Anyone who thinks about speed must of course also deal with stopping. Therefore, the calculation of the stopping distance is one of the most important formulas during your driver's license training.
In this article you will learn what the stopping distance is and how it can be calculated - so you are fit for the driving test!
[(speed in km/h : 10) x (speed in km/h : 10)] + [(speed in km/h : 10) x 3] = stopping distance (normal braking)
If a vehicle moves with 100 km/h, the complete stopping distance is 130m, because:
Reaction distance 30 m + braking distance 100 m = 130 m stopping distance.
At half the speed, i.e. 50 km/h, the stopping distance is considerably less:
15 m reaction distance + 25 m "normal" braking distance = 40 m stopping distance.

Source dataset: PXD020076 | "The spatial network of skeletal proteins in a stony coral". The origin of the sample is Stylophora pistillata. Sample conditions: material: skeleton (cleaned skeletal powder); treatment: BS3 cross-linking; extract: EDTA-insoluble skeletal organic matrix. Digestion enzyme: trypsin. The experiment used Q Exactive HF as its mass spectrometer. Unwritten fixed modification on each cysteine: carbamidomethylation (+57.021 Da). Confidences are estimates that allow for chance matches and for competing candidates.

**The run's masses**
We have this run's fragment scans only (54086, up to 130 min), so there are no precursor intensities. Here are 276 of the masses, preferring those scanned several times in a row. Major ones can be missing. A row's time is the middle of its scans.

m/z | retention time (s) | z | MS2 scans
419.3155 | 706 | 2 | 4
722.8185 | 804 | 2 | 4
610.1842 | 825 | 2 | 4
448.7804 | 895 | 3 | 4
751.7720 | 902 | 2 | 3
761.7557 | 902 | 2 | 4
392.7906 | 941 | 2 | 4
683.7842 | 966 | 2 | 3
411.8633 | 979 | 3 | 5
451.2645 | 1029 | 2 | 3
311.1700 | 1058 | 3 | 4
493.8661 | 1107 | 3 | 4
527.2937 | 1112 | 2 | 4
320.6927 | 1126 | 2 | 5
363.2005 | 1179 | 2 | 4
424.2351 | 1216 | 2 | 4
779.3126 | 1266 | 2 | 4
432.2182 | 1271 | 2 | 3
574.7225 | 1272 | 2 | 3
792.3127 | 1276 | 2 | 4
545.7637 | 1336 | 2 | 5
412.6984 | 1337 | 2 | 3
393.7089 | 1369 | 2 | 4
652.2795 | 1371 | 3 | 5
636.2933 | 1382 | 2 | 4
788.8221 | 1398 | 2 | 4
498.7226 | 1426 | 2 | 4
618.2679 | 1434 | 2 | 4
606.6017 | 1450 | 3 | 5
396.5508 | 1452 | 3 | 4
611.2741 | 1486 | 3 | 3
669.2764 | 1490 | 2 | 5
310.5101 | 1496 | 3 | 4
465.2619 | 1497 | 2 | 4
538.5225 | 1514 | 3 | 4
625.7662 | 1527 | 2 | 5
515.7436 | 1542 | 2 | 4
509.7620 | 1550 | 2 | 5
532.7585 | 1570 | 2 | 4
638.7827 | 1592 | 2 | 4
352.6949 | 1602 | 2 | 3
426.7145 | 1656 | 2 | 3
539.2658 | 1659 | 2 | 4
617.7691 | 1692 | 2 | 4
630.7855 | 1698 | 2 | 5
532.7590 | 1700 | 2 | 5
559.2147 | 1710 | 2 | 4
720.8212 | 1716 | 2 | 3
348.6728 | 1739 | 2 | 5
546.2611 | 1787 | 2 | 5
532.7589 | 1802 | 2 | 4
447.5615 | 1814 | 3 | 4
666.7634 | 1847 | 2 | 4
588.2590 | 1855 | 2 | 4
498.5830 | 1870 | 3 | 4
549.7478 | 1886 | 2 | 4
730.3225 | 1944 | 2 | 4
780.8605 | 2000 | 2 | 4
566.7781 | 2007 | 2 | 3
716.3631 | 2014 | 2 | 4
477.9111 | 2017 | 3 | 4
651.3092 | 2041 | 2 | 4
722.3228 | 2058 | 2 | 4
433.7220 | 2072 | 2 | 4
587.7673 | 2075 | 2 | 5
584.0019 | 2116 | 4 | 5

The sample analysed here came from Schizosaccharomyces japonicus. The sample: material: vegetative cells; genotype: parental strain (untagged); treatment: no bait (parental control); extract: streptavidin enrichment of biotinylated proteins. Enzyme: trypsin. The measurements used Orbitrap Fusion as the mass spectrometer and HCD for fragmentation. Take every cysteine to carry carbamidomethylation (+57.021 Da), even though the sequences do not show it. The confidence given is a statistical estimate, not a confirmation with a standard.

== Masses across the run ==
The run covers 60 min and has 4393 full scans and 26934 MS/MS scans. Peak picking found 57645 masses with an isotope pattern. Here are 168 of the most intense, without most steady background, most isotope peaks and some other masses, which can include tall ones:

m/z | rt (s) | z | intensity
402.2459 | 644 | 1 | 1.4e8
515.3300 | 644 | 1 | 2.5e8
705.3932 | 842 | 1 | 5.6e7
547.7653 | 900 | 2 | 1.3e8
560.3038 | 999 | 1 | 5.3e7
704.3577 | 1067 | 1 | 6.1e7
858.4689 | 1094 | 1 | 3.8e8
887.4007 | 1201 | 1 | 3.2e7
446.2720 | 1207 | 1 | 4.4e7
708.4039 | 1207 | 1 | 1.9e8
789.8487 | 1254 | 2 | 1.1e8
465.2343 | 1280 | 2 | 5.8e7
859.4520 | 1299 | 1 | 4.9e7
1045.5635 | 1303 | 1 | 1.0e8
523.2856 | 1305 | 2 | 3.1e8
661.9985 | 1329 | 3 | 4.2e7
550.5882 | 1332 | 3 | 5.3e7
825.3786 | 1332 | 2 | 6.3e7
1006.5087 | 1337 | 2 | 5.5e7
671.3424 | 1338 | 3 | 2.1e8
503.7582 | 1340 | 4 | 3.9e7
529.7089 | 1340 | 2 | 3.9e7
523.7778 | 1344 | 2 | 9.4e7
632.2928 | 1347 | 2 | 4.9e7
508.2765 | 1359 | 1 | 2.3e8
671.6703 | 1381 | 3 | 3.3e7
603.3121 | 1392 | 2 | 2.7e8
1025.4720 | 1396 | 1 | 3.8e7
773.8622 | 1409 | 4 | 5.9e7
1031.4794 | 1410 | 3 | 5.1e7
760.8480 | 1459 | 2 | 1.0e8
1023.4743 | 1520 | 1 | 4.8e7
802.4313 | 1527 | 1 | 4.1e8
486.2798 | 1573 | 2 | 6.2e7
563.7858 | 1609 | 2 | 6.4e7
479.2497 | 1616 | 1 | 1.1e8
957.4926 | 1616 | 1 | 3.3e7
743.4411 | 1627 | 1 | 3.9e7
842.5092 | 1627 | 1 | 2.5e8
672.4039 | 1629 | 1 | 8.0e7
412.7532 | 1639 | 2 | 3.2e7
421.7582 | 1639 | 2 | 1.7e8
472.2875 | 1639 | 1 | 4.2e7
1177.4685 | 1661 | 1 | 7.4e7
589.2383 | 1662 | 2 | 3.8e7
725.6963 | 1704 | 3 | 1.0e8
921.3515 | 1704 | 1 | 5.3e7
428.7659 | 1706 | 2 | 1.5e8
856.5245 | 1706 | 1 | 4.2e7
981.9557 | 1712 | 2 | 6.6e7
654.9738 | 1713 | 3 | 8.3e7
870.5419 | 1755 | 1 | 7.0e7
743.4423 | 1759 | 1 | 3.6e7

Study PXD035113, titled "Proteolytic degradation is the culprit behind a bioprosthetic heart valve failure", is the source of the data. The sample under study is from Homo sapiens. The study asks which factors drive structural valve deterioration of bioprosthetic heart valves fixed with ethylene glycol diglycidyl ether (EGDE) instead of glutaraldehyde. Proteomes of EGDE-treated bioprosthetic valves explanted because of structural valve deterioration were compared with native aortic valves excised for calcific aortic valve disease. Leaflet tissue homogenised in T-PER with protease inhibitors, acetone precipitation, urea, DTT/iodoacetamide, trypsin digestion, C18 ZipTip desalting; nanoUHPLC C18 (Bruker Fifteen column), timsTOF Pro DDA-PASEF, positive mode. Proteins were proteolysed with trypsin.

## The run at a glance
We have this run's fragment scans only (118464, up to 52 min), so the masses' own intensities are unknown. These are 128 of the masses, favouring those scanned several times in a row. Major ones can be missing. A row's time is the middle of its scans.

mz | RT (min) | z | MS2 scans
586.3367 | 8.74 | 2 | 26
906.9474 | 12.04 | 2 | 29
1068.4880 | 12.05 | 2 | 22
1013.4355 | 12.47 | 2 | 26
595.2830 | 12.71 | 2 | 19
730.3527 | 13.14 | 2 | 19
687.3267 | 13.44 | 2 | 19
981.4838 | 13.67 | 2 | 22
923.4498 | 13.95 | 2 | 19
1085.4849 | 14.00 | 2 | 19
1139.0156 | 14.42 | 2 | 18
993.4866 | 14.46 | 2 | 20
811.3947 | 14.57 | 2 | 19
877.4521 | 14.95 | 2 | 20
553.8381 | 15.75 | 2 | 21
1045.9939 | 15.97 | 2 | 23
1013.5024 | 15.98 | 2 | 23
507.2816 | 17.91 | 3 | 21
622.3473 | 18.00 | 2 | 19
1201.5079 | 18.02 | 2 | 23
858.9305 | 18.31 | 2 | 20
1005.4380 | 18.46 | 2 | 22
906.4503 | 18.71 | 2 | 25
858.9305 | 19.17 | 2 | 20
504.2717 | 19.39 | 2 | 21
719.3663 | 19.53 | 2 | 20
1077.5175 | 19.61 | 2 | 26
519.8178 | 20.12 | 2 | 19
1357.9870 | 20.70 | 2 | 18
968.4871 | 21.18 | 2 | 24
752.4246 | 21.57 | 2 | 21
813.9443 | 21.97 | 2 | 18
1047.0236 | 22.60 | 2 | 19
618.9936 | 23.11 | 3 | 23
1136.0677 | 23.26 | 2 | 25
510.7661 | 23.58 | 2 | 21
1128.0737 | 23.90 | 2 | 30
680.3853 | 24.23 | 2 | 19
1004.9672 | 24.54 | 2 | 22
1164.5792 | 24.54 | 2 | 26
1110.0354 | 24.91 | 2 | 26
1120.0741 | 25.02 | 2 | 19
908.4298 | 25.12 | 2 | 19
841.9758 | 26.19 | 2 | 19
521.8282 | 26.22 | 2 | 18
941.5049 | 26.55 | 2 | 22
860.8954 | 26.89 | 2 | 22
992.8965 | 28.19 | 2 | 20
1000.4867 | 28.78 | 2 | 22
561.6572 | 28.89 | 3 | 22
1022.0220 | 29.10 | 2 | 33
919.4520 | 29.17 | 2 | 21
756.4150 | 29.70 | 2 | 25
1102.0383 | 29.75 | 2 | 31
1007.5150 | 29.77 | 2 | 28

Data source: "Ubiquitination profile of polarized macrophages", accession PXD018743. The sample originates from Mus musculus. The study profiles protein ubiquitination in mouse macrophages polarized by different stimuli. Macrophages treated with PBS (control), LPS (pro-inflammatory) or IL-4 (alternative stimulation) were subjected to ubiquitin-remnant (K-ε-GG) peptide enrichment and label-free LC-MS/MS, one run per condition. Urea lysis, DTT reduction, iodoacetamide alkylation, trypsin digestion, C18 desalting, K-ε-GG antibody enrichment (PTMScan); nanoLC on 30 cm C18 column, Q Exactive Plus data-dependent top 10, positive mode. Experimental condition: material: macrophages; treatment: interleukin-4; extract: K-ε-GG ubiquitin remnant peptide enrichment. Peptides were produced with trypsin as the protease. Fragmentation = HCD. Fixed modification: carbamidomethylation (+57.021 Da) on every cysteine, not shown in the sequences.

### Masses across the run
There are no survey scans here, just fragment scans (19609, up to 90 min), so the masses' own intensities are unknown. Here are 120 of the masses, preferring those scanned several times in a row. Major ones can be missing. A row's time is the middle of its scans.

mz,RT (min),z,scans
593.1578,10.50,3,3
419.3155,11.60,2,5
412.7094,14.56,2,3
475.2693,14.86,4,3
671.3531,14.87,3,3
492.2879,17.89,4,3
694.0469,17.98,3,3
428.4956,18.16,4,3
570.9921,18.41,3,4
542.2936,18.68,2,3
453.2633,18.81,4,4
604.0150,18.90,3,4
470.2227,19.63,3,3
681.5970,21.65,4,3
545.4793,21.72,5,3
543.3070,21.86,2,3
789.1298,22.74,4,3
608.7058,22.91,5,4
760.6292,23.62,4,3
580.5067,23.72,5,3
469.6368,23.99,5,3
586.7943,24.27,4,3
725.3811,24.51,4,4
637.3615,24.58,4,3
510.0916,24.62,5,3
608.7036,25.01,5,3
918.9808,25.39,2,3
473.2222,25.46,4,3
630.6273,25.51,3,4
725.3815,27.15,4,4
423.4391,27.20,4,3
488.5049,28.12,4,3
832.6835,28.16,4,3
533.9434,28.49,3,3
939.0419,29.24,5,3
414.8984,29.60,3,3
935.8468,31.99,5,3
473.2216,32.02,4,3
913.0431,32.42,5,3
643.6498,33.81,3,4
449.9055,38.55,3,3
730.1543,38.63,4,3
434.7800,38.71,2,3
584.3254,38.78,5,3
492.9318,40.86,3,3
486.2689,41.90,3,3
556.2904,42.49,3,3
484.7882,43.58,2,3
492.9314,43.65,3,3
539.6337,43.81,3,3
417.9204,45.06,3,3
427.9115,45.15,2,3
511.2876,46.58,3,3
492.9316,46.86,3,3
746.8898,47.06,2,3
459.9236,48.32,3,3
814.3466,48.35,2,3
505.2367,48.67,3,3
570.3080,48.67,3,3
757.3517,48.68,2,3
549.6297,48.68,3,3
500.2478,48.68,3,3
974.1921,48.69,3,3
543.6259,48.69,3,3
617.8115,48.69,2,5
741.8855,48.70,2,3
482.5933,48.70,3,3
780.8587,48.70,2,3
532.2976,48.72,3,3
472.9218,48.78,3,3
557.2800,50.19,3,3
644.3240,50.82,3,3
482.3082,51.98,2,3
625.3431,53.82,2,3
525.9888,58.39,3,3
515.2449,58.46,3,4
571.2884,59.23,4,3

[(speed in km/h : 10) x (speed in km/h : 10)] : 2 x [speed in km/h : 10] x 3 = stopping distance (dangerous braking)
If a hazard braking manoeuvre is carried out, the stopping distance is 80 m, as the stopping distance is reduced to 50 m, while the reaction distance remains the same.
Even if these formulas sound theoretical, it is essential for drivers to understand them. Numbers can be used to illustrate why it is so important to observe speed limits.
Did you know that at 60 km/h you already have a braking distance four times as long as at 30 km/h? What's the reason? The braking distance increases exponentially to the speed, not linearly. At a speed of 30 km/h the car is already at nine metres, while at 60 km/h the braking distance is already 36 metres.